She returns home each evening and relays the day’s customer service interactions. She wears a uniform and a name tag to work and “That”, she says, “has made me a non-person in the eyes of the customers. It’s like I’m a robot, a machine or just a thing. They don’t look me in the eye, talk to me or acknowledge that I am a person. I want to wear a sign that says talk to me, I’m real!”
She accompanies me to the grocery store now and I lose track of her on every aisle. When I backtrack I find she is having a conversation with the store clerk who is wearing gloves, stocking the freezer section. Not just “hey, how you doing” but a real conversation, listening and interacting. I find she looks everyone in the eyes these days. Really looking at them. Her pace is slower and she notices the people, all the people, around her. She sees them. She treats them like real people that she cares about. She’s walked in their shoes, she’s one of them. And they look back. They smile. And you see them respond, converse with her and become real people.
I saw this picture while the two of us were visiting NYC last weekend. “Christ on a Train” by an unknown artist. And I thought of her. She has been demonstrating for me simple ways of being “Christ On A Train”. Slowing down long enough to notice. To sit with people. To look them in the eye. To see beyond their uniform, name tag or stereotype. To see them as people created by the same one who created me. Loved by the same one who loves me. And the very ones I am asked to love as well.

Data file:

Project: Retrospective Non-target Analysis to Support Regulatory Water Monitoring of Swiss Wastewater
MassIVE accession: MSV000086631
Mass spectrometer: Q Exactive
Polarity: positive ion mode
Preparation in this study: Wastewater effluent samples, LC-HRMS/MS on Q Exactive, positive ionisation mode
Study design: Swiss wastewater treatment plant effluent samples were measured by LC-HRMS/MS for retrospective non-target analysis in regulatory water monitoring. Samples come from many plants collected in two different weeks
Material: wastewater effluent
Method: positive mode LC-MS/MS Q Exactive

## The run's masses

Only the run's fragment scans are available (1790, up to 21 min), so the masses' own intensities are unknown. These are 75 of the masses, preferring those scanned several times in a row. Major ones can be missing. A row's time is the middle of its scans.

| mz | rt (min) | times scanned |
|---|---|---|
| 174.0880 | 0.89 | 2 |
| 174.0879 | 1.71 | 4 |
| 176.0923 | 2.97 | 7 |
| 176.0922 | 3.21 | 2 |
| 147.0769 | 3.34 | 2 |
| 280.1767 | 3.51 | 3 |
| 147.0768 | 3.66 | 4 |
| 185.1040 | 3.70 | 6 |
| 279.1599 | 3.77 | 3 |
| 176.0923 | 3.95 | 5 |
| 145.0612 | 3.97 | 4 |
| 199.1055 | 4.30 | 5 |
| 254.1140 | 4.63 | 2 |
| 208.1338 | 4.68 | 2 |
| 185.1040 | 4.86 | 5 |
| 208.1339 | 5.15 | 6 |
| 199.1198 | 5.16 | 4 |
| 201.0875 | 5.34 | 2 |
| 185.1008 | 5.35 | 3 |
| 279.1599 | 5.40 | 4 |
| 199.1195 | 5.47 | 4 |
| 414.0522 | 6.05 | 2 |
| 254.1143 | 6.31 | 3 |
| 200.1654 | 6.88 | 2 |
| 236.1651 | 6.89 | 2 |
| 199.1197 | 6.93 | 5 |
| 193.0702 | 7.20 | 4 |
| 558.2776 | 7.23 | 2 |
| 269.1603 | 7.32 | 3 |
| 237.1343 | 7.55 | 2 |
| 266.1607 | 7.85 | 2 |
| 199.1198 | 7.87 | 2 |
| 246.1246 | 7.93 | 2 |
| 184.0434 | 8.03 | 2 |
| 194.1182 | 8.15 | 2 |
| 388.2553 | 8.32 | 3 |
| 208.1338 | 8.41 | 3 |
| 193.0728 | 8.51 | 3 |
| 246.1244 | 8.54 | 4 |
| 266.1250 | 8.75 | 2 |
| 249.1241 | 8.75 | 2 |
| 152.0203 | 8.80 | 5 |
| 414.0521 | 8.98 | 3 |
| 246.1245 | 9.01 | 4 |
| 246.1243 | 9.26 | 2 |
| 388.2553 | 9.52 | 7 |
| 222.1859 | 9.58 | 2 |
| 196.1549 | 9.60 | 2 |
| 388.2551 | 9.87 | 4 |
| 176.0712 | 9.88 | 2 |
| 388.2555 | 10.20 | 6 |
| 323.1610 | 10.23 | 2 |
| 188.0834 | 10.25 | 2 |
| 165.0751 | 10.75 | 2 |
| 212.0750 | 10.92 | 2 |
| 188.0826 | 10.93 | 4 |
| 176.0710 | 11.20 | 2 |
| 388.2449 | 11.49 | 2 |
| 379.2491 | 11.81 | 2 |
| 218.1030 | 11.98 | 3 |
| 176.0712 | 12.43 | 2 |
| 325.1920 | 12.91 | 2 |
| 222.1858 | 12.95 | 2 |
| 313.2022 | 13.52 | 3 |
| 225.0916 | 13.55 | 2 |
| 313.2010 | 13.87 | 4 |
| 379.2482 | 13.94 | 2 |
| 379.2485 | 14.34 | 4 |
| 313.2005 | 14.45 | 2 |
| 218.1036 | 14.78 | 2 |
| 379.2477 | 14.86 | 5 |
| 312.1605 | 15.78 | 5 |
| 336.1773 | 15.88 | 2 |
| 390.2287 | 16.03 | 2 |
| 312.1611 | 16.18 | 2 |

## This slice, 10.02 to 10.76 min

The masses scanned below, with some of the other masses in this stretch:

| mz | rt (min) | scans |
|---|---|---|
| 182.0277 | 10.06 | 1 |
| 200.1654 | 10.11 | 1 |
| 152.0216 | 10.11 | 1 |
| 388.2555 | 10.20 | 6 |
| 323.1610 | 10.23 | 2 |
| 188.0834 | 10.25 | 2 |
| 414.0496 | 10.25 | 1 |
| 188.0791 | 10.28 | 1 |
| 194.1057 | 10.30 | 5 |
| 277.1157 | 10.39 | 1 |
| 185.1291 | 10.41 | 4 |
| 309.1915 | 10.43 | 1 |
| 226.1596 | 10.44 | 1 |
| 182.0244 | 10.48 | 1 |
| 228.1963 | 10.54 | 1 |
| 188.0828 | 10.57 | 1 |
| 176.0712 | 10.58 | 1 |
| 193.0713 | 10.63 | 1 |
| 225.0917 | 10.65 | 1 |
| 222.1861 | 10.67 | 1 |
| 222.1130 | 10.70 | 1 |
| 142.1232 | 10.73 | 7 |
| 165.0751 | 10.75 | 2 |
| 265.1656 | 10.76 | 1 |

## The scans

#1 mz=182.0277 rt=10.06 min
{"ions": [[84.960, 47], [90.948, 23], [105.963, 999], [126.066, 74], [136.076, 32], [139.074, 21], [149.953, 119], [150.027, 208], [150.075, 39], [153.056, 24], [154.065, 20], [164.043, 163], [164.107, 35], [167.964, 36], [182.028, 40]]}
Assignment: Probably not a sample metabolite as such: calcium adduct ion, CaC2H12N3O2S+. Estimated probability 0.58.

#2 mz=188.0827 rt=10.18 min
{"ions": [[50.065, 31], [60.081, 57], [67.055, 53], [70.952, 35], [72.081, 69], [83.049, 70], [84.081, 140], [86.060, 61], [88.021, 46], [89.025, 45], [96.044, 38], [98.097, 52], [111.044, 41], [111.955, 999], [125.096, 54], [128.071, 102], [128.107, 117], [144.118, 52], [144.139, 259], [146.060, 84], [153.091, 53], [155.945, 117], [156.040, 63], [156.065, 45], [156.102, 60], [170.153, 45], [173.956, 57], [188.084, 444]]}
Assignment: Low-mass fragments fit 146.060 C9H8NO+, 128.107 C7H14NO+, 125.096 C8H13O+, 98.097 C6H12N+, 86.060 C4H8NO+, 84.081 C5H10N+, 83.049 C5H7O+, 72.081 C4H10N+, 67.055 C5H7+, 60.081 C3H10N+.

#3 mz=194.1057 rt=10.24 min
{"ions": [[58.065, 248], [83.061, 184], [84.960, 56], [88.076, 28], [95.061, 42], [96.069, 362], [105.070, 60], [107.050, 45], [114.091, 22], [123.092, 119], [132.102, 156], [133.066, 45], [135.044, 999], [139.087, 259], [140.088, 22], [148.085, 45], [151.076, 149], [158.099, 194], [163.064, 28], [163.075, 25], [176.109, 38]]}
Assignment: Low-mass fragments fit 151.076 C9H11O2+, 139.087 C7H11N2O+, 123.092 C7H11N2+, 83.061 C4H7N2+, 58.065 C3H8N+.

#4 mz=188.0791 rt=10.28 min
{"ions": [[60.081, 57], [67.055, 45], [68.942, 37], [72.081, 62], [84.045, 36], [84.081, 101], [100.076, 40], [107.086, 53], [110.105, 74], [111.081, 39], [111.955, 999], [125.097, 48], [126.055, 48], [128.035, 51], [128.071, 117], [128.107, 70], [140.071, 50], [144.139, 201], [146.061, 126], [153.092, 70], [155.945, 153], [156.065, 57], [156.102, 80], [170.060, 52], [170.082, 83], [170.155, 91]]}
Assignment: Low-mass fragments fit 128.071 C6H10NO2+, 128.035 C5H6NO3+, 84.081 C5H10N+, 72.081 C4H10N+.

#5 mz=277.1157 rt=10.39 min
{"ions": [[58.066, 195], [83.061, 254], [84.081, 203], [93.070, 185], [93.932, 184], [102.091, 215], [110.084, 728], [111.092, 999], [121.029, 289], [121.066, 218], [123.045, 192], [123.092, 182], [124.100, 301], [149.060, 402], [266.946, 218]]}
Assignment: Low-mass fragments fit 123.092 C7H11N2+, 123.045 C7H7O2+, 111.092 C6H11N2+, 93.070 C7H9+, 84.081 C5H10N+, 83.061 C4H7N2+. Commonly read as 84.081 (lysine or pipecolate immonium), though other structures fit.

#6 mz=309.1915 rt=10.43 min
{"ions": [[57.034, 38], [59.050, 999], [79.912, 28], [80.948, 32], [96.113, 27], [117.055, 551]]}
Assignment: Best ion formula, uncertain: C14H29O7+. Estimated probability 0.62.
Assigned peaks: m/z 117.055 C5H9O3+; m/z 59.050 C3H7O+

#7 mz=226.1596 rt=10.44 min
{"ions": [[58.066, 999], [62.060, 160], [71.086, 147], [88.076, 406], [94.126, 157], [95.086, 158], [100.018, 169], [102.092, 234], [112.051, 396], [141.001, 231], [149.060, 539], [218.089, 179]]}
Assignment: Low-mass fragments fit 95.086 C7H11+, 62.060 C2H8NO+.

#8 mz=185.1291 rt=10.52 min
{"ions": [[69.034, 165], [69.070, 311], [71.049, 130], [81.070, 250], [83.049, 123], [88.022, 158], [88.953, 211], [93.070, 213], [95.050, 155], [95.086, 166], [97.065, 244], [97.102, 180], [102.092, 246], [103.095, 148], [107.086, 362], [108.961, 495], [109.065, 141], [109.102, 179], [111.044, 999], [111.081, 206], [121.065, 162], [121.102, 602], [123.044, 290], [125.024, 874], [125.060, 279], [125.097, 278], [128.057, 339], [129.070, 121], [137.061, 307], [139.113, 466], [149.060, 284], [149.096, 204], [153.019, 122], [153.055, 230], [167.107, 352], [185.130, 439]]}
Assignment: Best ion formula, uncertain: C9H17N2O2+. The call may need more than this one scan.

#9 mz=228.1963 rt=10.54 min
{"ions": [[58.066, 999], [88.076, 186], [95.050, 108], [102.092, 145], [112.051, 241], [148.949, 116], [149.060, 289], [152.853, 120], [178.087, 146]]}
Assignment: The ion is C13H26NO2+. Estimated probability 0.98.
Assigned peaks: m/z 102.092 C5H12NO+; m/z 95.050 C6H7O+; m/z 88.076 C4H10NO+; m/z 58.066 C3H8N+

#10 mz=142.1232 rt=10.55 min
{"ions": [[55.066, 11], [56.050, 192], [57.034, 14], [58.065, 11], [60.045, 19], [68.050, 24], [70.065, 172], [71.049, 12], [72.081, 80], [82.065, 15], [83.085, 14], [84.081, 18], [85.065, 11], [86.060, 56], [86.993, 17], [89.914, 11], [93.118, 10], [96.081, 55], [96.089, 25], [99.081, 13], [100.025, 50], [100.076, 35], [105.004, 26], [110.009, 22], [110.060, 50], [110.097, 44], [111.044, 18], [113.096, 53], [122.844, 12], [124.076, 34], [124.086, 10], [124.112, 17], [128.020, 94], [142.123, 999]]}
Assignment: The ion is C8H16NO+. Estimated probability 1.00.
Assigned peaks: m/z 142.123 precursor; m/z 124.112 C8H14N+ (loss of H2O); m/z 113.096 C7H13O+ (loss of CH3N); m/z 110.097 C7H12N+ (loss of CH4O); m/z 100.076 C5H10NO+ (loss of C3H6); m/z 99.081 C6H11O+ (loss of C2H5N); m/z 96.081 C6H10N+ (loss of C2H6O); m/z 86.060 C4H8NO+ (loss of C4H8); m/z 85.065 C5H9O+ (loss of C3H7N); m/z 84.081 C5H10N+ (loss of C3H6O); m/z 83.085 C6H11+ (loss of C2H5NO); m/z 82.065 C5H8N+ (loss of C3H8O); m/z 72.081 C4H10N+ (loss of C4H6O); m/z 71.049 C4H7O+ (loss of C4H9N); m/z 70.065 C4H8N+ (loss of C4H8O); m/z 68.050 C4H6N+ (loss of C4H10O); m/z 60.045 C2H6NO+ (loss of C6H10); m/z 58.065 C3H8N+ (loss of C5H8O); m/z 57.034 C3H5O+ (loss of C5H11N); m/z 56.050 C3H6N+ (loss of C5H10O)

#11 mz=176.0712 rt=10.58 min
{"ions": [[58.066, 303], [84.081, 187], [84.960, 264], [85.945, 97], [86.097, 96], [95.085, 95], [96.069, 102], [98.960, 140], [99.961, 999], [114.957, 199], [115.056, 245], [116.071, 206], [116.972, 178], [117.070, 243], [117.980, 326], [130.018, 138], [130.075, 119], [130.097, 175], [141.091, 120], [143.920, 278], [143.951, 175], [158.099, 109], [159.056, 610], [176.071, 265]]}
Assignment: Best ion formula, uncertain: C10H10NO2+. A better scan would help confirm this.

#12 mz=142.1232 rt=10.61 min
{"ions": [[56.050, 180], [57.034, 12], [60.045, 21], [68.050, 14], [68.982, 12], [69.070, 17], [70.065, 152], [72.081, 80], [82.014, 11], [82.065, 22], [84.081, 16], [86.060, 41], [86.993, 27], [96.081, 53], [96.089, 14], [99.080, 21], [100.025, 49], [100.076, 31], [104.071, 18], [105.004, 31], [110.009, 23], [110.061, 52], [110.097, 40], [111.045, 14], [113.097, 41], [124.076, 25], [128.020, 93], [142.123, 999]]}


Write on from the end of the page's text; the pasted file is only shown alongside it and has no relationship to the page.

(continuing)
She’s teaching me a lot these days.
Monthly Archives: October 2011
I fell down this week. Not figuratively. Literally, I fell down on all fours, skinned my knee and bruised my hands. In the middle of an intersection in Armory Square no less. Midday, cars at all sides of the intersection, pedestrians watching kind of fall. I’m walking along and in a moment, with no warning, I’m trying to prevent a face plant to the asphalt. I may have been a bit distracted by the conversation with my daughter that had turned from where to get a coffee to ‘hey, I’m going with a friend who’s getting a tattoo this weekend’. So I may have been preoccupied in my thinking, but who needs to think to walk across the street? Apparently I do.
Falling down can take many forms. It can be the literal face plant to the asphalt. But more often it is the failure to value someone, a moral compromise, a quick judgment of another and then an even quicker sharing of that judgement with others or a host of other examples. Falling down hurts. And it can hurt others. I wounded a friend with a quick judgement and it was painful for her and our relationship suffered as well. But the thing that hurt the most was my pride. It was painful to admit that I had fallen down and hard to ask for forgiveness. The longer I waited to admit what we both knew, the deeper the pain inflicted our friendship. Pride, when wounded, can take on a life of its own growing stronger and more resistant to humility with each passing day. It is only when I finally admit that I have fallen down, wounded my friend with my words, and ask for forgiveness that healing can begin to take place.
As I lay sprawled on Franklin Street my daughter helped me up and asked if I was hurt. Only my pride.